New architectural project launched to rejuvenate London’s National Gallery

London’s National Gallery announces plans for a £25-30 million upgrade project, which will be partially finished by the institution’s 200th anniversary in 2024.

The work will include reorganising the Sainsbury Wing lobby, adding a new research centre and improving the outdoor space on the edge of Trafalgar Square. Completed in 1991, the Sainsbury Wing was never built to handle the nearly six million visitors that descended upon the National Gallery in 2019 alone.

Gabriele Finaldi, the gallery’s director, said “the dual challenge of a huge increase in visitor numbers and the changing expectations and needs of those visitors over the last 30 years means we do need to look again at the spaces we have, and in particular the ground floor entrances and amenities.”

An international competition has been launched to find a design-led team to bring the museum into the 21st century, dubbed the NG200 project. “We haven’t gone out to look for a design but for a designer,” explained Finaldi. “I’d like to keep an open mind, and I hope for some good ideas about how we can make the gallery more responsive.”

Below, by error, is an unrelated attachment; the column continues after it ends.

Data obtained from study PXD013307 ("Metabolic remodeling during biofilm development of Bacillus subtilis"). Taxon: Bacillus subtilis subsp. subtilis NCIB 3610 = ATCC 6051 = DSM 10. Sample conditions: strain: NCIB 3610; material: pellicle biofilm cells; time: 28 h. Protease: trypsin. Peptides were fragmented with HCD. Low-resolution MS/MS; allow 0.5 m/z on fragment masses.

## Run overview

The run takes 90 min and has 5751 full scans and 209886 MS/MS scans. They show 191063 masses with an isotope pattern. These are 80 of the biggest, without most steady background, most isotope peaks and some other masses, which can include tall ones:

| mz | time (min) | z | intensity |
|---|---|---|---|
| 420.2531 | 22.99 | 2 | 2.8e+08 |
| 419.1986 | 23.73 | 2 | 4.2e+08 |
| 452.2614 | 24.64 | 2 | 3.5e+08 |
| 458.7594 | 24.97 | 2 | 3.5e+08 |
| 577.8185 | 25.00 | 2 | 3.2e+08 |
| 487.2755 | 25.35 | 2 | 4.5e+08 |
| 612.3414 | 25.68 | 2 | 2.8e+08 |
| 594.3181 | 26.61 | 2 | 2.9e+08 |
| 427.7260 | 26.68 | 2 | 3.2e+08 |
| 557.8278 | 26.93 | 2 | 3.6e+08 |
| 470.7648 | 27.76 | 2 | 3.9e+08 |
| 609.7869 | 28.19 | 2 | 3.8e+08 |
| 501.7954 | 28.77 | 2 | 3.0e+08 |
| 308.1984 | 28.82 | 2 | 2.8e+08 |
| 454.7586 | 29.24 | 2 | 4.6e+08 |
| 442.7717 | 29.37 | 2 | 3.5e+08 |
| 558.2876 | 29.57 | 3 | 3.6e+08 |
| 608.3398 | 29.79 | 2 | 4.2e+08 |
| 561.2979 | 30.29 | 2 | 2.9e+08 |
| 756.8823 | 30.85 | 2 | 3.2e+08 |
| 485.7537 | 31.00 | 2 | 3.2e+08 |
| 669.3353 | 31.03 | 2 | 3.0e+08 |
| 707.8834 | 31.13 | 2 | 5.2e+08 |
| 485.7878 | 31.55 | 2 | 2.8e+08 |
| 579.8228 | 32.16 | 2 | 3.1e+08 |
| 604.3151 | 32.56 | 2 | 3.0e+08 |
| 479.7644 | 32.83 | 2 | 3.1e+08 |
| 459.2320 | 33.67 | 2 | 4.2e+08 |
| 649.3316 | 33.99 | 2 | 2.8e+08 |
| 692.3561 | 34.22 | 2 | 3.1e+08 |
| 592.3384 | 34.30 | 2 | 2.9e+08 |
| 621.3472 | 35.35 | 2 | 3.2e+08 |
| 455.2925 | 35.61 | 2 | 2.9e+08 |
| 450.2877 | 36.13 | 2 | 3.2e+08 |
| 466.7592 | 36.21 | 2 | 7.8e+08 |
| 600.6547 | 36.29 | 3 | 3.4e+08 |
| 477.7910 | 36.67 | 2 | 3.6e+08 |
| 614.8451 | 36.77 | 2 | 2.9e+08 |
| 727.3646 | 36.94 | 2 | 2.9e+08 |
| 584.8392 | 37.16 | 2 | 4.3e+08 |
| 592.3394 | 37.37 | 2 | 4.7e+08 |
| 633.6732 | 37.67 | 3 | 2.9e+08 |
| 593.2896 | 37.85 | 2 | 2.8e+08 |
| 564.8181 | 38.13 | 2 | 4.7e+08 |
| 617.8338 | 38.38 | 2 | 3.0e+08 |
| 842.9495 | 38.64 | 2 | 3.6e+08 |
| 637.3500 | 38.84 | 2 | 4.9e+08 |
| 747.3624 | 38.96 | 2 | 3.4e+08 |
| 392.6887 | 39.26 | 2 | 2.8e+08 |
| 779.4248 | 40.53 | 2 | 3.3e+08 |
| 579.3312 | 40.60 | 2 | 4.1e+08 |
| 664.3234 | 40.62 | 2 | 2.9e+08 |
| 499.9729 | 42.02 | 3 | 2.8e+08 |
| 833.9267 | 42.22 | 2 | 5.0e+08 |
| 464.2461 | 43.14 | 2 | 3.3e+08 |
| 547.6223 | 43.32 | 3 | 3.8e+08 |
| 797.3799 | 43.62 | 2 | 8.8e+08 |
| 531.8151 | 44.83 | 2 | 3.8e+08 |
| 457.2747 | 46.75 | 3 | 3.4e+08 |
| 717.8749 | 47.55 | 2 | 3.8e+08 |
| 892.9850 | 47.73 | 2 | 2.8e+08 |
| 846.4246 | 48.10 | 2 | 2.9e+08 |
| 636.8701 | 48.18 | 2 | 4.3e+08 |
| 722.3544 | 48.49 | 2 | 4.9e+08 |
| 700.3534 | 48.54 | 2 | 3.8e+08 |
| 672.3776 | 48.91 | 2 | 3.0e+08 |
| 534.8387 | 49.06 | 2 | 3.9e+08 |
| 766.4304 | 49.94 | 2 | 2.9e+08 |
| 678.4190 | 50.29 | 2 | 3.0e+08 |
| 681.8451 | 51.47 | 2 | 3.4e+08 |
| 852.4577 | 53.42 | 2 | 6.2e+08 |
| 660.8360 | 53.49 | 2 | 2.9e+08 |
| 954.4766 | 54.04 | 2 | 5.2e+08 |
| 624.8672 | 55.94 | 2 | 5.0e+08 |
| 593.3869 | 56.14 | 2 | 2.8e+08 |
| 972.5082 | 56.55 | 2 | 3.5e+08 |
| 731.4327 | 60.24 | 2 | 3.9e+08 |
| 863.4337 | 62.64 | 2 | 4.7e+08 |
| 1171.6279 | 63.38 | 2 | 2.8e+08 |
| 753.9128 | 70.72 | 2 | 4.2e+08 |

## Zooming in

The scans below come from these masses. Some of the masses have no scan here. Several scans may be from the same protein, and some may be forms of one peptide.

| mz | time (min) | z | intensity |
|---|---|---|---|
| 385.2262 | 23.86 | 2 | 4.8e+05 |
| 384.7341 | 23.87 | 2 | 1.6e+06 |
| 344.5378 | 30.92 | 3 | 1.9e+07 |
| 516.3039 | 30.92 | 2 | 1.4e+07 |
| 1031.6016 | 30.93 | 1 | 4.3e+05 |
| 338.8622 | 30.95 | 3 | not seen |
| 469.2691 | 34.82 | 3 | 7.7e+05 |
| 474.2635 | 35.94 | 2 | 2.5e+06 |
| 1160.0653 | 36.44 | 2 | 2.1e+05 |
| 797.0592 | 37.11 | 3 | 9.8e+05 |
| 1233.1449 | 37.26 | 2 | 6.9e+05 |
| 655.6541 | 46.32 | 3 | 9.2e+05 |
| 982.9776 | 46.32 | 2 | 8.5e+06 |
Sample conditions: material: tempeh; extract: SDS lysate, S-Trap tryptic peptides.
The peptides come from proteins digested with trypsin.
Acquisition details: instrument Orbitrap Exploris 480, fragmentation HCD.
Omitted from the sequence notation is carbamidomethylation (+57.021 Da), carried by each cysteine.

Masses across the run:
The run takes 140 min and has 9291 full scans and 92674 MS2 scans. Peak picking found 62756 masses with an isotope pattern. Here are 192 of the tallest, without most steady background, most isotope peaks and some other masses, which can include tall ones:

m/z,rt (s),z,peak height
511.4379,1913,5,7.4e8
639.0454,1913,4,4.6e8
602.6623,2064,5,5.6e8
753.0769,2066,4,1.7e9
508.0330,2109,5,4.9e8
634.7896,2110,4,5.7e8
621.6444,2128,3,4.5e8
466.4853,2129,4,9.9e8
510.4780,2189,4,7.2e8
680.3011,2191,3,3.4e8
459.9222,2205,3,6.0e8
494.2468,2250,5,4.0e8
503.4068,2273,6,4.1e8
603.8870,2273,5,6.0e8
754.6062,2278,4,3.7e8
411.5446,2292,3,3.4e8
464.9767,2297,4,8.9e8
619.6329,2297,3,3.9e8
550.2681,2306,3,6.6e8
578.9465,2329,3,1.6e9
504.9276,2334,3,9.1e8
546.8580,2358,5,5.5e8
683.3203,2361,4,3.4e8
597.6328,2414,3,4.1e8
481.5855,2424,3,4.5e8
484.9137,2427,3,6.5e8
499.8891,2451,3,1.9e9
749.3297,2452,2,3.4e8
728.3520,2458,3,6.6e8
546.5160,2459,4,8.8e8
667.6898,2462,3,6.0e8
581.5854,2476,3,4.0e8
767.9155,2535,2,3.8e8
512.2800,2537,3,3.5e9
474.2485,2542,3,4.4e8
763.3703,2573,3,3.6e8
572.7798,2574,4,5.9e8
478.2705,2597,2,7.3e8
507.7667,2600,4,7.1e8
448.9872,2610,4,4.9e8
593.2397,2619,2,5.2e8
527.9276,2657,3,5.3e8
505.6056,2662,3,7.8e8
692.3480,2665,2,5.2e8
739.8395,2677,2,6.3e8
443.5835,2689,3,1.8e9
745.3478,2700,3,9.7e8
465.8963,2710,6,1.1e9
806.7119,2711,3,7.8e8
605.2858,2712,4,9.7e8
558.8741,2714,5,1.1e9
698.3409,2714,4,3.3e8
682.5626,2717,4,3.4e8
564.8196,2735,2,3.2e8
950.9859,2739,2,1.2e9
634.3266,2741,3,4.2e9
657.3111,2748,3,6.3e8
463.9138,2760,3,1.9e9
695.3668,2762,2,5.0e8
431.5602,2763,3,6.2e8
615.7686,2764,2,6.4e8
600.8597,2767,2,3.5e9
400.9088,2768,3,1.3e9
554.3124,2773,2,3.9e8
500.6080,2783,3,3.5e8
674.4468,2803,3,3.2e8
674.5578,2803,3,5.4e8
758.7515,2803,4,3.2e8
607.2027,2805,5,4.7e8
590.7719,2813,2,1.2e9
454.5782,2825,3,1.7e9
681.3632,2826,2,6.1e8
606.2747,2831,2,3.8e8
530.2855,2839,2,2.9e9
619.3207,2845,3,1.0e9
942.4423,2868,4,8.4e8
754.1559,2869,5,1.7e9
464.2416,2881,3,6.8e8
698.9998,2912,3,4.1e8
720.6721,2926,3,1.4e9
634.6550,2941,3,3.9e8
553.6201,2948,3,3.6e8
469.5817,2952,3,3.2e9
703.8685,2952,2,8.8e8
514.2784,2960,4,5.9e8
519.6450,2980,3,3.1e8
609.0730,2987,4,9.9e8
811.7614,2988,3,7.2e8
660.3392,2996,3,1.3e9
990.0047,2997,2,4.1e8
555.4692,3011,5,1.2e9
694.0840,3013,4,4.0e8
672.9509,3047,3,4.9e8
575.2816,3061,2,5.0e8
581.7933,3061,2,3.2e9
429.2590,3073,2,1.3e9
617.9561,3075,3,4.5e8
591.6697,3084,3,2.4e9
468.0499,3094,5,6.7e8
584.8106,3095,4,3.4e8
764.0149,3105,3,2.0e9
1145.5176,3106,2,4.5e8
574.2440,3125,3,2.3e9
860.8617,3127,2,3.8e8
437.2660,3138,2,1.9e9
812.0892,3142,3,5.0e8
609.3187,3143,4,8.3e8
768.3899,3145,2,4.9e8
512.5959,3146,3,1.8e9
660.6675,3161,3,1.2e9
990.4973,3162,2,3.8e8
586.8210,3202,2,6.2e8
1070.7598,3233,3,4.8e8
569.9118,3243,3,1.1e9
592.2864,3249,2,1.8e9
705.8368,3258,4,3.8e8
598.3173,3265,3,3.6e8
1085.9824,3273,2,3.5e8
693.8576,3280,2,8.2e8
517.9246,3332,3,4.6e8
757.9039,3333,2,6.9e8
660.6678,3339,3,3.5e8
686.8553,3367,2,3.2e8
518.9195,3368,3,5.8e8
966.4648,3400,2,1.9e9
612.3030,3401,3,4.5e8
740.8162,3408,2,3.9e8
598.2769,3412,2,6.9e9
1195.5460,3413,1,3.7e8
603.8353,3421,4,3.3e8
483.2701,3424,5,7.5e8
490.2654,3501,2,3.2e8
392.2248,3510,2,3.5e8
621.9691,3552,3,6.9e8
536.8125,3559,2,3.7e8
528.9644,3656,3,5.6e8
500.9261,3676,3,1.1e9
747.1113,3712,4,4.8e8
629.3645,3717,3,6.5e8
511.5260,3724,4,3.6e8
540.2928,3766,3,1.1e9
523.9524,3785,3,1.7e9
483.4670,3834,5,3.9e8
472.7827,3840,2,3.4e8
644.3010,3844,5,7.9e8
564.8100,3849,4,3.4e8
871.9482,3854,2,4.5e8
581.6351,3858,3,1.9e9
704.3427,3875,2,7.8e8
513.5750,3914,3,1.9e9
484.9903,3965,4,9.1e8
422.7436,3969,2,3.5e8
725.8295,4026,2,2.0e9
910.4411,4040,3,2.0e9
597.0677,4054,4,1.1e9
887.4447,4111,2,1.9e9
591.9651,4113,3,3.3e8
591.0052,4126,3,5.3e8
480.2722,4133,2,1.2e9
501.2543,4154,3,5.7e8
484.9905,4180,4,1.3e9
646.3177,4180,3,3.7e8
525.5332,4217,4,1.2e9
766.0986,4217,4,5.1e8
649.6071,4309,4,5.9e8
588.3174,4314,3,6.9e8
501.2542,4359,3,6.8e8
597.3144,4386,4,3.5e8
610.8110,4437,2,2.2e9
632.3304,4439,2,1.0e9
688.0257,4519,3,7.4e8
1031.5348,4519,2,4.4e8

Malcolm Reading, chairman of Malcolm Reading Consultants who are running the competition’s selection process, revealed “the process chosen by the National Gallery is not a conventional design competition seeking design concepts, but instead creates the opportunity for much more interaction ‒ something the gallery values and we know architects appreciate.”

Work in the gallery will be phased over the next five years in order to keep the majority of its spaces still open to the public. During the closure of the temporary exhibition galleries in the basement, exhibitions will be held in the Wilkins building instead. The completed refurbishment of the Sainsbury Wing is scheduled for May 2024 in time to celebrate 200 years since the gallery was founded in 1824.

Whilst tourism in London has dropped dramatically due the outbreak of coronavirus, Finaldi remains hopefully that the culture sector can and will bounce back. The capitol city “will always be an attractive destination—and we want to be part of the recovery,” declared Finaldi, adding “the next five years will see us fighting our way out of the crisis—building on our strengths.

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